• The Art Contest is flexible, but if you'd like inspiration or guidance for subject matter, see the writing prompts below.

Writing Contest

Grades 1st through 12th writing:

A writing contest is available for 1st through 12th grade. Students will respond to a prompt based on his or her grade level provided by the Oklahoma Bar Association Law Day Committee, or may submit an essay based on a prompt relating to the Law Day theme. Each prompt provided has been tailored to align with the Oklahoma State Department of Education social studies standards. Poetry and creative writing entries will also be accepted as part of the writing contest.

  • First-place and second-place prizes will be awarded for each grade level.
  • First-place winners in 1st through 5th grades will receive a $50 cash prize. 
  • Second-place winners in 1st through 5th grades will receive a $25 cash prize.
  • First-place winners in 6th though 8th grades will receive a $100 cash prize. 
  • Second-place winners in 6th through 8th grades will receive a $50 cash prize.
  • First-place winners in 9th through 12th grades will receive a $150 cash prize. 
  • Second-place winners in 9th trough 12th grades will receive a $75 cash prize.
  • Honorable mention certificates will also be awarded.
  • Writing prompts available below.

Writing Rubrics:

Elementary | Middle School | High School

Writing Contest Prompts: (Downloadable PDF):

Grade

Standards

Writing Prompt

Grade 1

American Heroes

  • Who was George Washington? What did he do for our country?
  • Who was Abraham Lincoln? What did he do for our country?
  • What makes a good leader?

Grade 2

Our Democratic Heritage

  • Why is it important to share power?
  • Why doesn’t America have a king or queen?
  • The United States government has three separate branches of power that work together. How would you get three people to work together?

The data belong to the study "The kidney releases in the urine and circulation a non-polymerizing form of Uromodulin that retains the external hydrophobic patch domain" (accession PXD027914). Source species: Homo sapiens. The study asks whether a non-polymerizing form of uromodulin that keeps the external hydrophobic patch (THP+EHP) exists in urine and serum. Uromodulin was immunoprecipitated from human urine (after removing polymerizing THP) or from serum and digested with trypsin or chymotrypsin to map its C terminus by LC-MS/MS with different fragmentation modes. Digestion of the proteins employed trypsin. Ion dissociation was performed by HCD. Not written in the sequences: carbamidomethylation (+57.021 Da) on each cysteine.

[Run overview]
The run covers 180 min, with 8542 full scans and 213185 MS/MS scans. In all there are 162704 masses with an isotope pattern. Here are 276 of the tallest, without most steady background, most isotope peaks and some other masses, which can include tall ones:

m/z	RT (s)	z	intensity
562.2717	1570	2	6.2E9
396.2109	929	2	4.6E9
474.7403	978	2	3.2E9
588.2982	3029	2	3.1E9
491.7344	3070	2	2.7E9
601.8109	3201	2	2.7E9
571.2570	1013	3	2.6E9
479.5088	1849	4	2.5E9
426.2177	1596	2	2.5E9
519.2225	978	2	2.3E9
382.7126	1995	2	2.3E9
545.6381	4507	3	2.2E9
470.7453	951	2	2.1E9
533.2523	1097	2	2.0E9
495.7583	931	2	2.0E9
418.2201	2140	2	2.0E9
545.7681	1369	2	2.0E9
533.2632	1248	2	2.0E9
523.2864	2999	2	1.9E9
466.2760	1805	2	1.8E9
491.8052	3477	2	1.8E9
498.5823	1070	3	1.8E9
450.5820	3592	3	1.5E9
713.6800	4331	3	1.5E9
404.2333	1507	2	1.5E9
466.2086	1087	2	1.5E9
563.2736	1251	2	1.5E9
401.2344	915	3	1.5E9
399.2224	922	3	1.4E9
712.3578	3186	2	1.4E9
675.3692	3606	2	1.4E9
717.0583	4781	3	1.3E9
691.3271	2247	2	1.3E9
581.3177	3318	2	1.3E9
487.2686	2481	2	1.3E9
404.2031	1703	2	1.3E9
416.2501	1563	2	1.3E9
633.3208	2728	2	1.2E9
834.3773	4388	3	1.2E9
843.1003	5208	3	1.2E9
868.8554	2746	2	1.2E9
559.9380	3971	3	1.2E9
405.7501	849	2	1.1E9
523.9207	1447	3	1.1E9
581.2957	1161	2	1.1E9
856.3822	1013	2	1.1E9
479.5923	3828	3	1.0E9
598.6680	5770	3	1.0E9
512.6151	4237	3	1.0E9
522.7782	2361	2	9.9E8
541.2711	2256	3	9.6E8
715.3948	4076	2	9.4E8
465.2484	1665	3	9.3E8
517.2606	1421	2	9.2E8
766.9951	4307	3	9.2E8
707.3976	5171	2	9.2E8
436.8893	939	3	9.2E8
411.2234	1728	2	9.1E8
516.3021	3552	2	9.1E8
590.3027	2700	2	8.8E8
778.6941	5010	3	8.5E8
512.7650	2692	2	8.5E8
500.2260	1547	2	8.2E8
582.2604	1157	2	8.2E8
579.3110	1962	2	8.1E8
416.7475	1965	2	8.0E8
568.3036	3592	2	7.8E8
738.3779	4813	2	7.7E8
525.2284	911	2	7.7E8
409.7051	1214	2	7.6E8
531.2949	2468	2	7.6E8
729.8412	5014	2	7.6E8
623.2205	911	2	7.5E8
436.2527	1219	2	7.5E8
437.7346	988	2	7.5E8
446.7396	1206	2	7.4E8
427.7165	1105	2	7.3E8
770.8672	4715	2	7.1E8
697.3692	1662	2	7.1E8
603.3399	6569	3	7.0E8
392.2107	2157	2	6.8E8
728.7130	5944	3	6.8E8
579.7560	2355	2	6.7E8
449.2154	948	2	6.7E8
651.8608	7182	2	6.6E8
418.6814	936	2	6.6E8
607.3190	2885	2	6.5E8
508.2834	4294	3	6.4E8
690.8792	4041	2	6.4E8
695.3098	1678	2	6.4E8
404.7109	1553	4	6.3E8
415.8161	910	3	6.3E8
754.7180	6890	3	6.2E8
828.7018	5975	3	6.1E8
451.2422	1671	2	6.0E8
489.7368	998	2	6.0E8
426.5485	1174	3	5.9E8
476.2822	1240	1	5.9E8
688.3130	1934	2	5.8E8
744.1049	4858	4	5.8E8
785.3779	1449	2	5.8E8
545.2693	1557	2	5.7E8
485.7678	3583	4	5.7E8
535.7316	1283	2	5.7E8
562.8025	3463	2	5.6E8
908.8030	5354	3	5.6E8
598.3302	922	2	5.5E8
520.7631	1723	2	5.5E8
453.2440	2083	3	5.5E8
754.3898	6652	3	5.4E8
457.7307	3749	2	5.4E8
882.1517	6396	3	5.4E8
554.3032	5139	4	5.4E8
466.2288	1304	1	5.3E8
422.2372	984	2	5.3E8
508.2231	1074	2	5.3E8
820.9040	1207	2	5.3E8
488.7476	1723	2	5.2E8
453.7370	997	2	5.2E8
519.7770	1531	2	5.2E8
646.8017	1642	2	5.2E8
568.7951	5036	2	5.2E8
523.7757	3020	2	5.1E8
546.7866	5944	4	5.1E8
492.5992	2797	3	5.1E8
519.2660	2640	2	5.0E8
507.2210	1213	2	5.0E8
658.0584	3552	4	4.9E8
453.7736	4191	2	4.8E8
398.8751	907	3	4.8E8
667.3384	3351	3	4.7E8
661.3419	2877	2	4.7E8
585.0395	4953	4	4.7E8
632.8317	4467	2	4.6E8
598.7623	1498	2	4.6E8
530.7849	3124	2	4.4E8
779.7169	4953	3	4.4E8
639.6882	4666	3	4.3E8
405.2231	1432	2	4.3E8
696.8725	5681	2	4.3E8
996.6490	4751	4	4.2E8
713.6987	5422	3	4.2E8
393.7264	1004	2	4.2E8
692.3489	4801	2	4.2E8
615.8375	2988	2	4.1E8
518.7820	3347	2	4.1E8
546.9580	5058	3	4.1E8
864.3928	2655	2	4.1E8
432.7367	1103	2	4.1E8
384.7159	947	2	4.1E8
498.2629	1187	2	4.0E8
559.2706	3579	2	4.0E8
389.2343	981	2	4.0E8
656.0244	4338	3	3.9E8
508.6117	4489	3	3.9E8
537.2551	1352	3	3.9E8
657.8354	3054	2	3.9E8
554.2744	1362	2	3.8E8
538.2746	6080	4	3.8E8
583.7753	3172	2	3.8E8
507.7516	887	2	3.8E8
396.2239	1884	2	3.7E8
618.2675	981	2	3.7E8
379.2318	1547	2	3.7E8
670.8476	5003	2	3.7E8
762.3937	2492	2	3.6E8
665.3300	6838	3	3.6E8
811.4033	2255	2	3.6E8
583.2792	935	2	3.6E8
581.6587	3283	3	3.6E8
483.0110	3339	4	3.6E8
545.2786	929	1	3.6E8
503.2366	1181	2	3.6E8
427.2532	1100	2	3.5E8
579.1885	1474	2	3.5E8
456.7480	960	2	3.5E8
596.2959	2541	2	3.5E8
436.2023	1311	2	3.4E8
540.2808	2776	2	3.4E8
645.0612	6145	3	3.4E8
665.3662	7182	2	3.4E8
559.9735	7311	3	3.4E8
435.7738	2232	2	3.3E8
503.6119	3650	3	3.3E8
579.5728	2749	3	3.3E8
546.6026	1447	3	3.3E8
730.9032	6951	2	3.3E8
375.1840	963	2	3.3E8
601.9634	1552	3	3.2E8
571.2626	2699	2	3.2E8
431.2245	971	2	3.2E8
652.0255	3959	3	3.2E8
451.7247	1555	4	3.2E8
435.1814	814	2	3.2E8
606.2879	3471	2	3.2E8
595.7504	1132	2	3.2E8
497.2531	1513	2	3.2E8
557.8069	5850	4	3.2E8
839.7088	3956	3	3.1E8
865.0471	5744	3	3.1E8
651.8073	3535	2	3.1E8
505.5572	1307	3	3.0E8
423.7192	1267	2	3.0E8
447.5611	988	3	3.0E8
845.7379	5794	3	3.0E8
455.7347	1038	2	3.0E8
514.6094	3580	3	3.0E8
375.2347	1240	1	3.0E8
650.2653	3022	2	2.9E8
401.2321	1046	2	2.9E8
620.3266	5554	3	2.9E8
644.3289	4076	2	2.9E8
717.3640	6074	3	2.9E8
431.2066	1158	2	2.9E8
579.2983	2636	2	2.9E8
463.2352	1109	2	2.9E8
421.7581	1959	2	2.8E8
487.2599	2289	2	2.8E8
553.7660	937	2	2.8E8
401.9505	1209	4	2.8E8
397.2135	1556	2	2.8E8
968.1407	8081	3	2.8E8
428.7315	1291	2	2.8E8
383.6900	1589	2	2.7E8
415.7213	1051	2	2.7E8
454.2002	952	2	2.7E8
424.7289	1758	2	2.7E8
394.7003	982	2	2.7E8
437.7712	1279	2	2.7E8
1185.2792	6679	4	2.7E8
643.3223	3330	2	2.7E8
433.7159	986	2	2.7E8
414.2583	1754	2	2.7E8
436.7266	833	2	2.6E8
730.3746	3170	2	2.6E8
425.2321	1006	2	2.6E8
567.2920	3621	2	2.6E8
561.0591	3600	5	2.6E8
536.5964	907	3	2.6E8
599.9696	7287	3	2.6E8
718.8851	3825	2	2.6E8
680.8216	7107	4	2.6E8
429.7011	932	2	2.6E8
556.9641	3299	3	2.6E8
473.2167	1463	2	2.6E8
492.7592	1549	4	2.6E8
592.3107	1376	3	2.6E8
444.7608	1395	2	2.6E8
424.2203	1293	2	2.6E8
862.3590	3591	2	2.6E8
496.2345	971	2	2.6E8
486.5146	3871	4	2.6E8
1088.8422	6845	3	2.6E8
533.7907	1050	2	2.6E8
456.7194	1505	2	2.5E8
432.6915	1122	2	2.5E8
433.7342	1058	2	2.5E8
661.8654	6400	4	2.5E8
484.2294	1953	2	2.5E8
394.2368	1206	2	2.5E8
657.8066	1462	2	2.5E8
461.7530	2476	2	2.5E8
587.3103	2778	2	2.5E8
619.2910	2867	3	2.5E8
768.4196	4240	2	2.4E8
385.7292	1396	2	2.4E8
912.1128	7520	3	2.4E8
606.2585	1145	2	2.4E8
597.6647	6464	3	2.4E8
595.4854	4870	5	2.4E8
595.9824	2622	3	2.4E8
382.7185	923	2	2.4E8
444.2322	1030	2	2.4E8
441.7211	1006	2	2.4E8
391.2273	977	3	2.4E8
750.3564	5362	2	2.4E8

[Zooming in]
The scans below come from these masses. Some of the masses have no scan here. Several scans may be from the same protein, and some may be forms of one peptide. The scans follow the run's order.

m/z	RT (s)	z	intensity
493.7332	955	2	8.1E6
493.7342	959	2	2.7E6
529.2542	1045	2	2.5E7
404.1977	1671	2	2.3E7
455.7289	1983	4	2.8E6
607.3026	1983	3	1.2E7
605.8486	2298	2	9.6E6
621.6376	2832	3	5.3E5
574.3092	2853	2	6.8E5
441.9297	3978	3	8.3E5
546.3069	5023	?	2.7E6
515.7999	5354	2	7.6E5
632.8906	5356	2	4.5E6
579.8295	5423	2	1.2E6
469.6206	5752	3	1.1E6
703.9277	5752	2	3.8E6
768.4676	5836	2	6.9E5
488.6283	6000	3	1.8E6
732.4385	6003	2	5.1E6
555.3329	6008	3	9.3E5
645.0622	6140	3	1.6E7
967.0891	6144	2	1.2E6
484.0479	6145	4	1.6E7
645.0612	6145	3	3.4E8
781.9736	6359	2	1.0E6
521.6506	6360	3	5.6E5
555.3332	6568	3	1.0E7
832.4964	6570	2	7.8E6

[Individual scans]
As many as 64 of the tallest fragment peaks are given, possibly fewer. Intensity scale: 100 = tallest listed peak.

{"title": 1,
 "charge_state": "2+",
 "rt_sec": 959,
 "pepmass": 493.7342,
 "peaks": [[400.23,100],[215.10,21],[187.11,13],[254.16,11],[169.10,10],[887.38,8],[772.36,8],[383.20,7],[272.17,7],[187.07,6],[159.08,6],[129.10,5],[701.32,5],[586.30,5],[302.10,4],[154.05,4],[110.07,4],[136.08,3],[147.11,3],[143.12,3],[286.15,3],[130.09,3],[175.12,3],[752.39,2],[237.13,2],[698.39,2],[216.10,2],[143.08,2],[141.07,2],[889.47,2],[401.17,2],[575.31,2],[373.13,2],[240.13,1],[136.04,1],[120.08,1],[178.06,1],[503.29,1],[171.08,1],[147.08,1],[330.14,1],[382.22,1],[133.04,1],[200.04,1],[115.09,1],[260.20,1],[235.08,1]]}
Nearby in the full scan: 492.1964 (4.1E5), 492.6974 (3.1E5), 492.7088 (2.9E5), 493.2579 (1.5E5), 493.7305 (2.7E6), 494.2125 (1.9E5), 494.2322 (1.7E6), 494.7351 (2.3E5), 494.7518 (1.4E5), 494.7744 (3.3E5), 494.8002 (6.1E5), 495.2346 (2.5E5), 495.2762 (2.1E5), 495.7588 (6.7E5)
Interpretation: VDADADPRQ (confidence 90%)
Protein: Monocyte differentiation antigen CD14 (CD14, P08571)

Grade 3

Oklahoma Studies

  • What are Oklahoma’s three branches of government and why are they separate?
  • What is something the Oklahoma Legislative branch of government can do that the Executive and Judicial branches cannot?

Grade 4

United States Studies: Regional Geography and History – The Why of Where: Places, Patterns of Settlement, and Global Interactions

  • Why was the United States government established with three separate branches of power?
  • Why is it important for people of different races, ethnicities, and religions to be assured separation of powers in their government?
  • Describe how separation of powers help different kinds of people contribute to our community?

Grade 5

United States Studies: Creating the United States: The Foundation, Formation and Transformation of the American Nation, 1607-1806

  • Describe in what ways the United States Constitution established the three branches of the United States government?
  • What lessons did the founders of the United States learn about the need for separation of powers from the American Revolution?
  • What features of the Constitution embody “checks and balances?”

Grade 6

World Geography: The Western Hemisphere – The Why of Where: Places, Patterns of Settlement, and Global Interactions

  • Why are “checks and balances” in government important to safeguarding citizen’s rights?
  • Describe how America’s fusion of many different races, religions, and nationalities makes it important to have a government with distinct and separate powers?
  • Where does the principle of separation of powers come from, and why is it important?

Grade 7